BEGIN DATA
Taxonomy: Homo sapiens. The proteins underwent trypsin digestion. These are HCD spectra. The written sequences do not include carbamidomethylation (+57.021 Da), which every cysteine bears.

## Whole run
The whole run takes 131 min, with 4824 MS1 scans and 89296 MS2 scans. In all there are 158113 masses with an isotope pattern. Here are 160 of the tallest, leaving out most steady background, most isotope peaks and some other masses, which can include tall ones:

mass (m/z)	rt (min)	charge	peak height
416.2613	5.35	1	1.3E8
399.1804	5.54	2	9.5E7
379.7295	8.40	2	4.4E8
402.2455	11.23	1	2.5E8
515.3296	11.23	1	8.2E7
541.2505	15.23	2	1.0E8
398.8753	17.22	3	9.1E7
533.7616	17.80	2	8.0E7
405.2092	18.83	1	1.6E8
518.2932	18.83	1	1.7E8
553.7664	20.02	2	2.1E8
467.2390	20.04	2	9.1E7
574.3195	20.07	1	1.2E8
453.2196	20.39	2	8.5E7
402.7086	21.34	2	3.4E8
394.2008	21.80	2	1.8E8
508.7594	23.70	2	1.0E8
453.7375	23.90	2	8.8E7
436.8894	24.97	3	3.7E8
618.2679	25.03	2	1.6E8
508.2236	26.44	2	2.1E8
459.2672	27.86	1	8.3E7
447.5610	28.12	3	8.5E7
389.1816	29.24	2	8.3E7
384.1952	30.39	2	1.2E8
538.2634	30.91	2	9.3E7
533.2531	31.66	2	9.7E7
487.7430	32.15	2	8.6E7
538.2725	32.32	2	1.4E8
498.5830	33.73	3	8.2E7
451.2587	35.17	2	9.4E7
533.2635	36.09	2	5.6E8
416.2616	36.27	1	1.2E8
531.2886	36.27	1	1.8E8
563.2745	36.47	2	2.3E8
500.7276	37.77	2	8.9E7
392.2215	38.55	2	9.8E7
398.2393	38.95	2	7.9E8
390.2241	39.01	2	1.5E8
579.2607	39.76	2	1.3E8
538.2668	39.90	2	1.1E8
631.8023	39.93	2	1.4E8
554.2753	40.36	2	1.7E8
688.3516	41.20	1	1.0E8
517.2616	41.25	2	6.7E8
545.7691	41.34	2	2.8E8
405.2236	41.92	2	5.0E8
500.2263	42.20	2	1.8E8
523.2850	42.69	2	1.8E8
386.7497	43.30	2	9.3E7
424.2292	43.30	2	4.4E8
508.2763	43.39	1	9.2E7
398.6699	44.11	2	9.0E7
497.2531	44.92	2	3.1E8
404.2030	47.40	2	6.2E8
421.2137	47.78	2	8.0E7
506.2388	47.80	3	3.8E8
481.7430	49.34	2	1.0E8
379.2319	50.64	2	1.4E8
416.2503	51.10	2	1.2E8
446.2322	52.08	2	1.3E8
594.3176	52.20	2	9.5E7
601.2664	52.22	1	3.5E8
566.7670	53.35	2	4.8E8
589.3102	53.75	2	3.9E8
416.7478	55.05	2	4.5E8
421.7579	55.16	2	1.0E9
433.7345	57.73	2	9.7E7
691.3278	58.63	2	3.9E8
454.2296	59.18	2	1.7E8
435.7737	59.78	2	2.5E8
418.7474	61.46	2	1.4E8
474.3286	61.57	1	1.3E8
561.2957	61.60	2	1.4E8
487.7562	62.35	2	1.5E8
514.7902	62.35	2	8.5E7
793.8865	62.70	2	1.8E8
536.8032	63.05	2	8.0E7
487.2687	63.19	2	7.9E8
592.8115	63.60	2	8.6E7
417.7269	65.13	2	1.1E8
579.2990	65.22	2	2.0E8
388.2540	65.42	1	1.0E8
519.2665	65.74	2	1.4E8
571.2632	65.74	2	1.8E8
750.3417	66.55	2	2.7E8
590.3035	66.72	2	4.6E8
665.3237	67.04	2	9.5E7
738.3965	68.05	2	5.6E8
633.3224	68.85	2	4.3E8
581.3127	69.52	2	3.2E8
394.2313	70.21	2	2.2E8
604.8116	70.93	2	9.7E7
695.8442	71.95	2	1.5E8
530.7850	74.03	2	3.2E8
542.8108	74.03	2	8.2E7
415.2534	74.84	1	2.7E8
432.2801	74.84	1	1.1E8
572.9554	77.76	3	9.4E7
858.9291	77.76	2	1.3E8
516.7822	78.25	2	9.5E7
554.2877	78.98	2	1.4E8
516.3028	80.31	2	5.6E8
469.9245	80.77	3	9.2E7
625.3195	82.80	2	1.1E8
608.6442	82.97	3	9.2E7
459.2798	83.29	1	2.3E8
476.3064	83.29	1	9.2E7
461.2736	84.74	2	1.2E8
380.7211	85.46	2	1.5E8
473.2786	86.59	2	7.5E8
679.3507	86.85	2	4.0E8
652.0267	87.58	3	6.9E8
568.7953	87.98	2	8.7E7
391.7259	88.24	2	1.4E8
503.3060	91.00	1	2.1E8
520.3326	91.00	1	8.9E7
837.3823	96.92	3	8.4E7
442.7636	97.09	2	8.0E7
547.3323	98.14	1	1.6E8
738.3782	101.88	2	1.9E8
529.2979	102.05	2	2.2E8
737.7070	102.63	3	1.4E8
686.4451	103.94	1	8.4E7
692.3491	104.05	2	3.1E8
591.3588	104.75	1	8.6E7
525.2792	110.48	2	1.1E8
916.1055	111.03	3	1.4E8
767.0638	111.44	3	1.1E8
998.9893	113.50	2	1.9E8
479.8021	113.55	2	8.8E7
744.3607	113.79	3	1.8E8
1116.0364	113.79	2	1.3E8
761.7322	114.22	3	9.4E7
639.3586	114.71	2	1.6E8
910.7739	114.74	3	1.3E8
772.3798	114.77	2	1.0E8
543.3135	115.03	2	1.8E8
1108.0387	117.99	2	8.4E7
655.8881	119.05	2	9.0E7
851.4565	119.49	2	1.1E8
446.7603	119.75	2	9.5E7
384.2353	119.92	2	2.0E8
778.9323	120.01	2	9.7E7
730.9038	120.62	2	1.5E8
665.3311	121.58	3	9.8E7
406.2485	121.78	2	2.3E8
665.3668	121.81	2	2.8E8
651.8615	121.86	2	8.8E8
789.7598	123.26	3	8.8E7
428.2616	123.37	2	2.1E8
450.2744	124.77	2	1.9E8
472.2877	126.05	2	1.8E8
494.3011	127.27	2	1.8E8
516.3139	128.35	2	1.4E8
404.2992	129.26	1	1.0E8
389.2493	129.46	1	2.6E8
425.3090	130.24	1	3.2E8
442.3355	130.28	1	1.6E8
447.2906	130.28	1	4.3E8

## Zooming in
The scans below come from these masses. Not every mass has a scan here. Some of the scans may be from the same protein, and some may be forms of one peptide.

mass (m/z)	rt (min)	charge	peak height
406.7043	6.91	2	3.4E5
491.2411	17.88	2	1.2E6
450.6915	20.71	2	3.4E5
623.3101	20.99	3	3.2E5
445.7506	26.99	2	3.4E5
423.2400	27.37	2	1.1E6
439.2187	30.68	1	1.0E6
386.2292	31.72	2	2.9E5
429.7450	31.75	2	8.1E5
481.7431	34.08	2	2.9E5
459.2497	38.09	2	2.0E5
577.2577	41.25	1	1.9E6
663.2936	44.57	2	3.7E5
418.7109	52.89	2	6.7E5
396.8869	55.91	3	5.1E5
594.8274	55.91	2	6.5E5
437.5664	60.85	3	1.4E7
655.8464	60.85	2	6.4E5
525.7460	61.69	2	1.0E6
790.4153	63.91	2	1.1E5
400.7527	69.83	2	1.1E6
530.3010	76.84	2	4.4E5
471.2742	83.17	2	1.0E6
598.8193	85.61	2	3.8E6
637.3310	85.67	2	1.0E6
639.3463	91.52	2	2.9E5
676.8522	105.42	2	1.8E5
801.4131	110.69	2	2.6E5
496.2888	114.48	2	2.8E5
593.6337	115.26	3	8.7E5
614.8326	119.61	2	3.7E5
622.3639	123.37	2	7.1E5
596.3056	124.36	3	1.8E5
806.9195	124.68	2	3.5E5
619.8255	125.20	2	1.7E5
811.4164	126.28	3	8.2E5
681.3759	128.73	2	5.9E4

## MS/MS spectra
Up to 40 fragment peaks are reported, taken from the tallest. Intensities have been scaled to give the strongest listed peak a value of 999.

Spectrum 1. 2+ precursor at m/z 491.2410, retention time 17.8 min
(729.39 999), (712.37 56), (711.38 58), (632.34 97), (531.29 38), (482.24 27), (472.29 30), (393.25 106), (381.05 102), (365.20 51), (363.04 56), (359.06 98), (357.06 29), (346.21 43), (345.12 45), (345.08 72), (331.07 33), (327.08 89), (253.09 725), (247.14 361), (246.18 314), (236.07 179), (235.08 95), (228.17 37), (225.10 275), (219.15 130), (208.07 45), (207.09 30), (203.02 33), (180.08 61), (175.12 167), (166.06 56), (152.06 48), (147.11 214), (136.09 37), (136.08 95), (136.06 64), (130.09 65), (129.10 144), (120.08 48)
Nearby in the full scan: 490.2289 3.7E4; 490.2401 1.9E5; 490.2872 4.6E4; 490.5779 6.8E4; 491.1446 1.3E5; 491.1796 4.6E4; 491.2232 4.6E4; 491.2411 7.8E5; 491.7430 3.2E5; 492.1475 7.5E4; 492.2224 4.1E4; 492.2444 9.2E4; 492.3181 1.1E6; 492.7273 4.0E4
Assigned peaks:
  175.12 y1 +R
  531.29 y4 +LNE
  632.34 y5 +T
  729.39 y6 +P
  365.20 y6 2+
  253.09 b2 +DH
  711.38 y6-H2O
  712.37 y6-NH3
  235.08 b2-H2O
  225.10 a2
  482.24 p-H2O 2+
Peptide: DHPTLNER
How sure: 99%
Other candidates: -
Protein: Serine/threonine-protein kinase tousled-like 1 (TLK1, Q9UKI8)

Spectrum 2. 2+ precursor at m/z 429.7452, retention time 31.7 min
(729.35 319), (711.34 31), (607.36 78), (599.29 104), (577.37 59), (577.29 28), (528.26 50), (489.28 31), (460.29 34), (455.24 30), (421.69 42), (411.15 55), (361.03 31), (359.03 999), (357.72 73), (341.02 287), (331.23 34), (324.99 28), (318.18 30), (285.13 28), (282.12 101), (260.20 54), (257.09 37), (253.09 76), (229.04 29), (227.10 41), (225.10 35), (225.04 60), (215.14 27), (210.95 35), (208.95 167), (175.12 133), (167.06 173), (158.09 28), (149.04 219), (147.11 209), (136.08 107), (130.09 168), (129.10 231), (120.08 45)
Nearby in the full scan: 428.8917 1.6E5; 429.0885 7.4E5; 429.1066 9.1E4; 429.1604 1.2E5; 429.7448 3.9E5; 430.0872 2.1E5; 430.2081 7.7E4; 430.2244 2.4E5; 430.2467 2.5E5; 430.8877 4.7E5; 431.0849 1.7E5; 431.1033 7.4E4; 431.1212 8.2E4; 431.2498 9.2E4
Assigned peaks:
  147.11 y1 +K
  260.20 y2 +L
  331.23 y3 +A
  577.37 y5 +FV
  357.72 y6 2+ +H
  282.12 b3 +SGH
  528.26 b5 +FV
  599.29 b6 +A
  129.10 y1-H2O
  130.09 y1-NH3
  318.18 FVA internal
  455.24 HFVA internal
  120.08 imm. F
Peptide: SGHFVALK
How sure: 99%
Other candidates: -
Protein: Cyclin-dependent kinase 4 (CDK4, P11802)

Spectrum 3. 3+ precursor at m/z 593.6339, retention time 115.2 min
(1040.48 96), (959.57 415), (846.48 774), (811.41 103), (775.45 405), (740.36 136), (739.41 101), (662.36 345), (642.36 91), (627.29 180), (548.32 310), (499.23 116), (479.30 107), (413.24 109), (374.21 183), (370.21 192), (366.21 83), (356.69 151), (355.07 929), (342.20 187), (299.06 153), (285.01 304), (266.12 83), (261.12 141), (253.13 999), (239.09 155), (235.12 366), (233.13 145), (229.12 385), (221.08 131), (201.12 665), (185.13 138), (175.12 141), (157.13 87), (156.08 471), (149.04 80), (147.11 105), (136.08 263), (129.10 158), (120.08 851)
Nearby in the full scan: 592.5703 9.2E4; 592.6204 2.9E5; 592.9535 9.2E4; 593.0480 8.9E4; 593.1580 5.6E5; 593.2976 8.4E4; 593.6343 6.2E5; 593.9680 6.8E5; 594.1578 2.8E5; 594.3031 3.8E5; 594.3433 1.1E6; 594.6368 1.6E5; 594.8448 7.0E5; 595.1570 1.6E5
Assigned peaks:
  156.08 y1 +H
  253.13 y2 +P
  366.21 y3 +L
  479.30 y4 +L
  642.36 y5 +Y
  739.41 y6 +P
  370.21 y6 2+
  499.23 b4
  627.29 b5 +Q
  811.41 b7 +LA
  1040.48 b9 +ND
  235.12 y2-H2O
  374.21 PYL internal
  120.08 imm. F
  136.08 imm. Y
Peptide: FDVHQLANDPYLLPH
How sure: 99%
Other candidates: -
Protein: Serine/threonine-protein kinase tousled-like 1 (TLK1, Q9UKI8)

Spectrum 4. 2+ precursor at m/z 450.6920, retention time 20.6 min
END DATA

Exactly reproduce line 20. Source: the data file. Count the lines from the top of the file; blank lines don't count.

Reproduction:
394.2008	21.80	2	1.8E8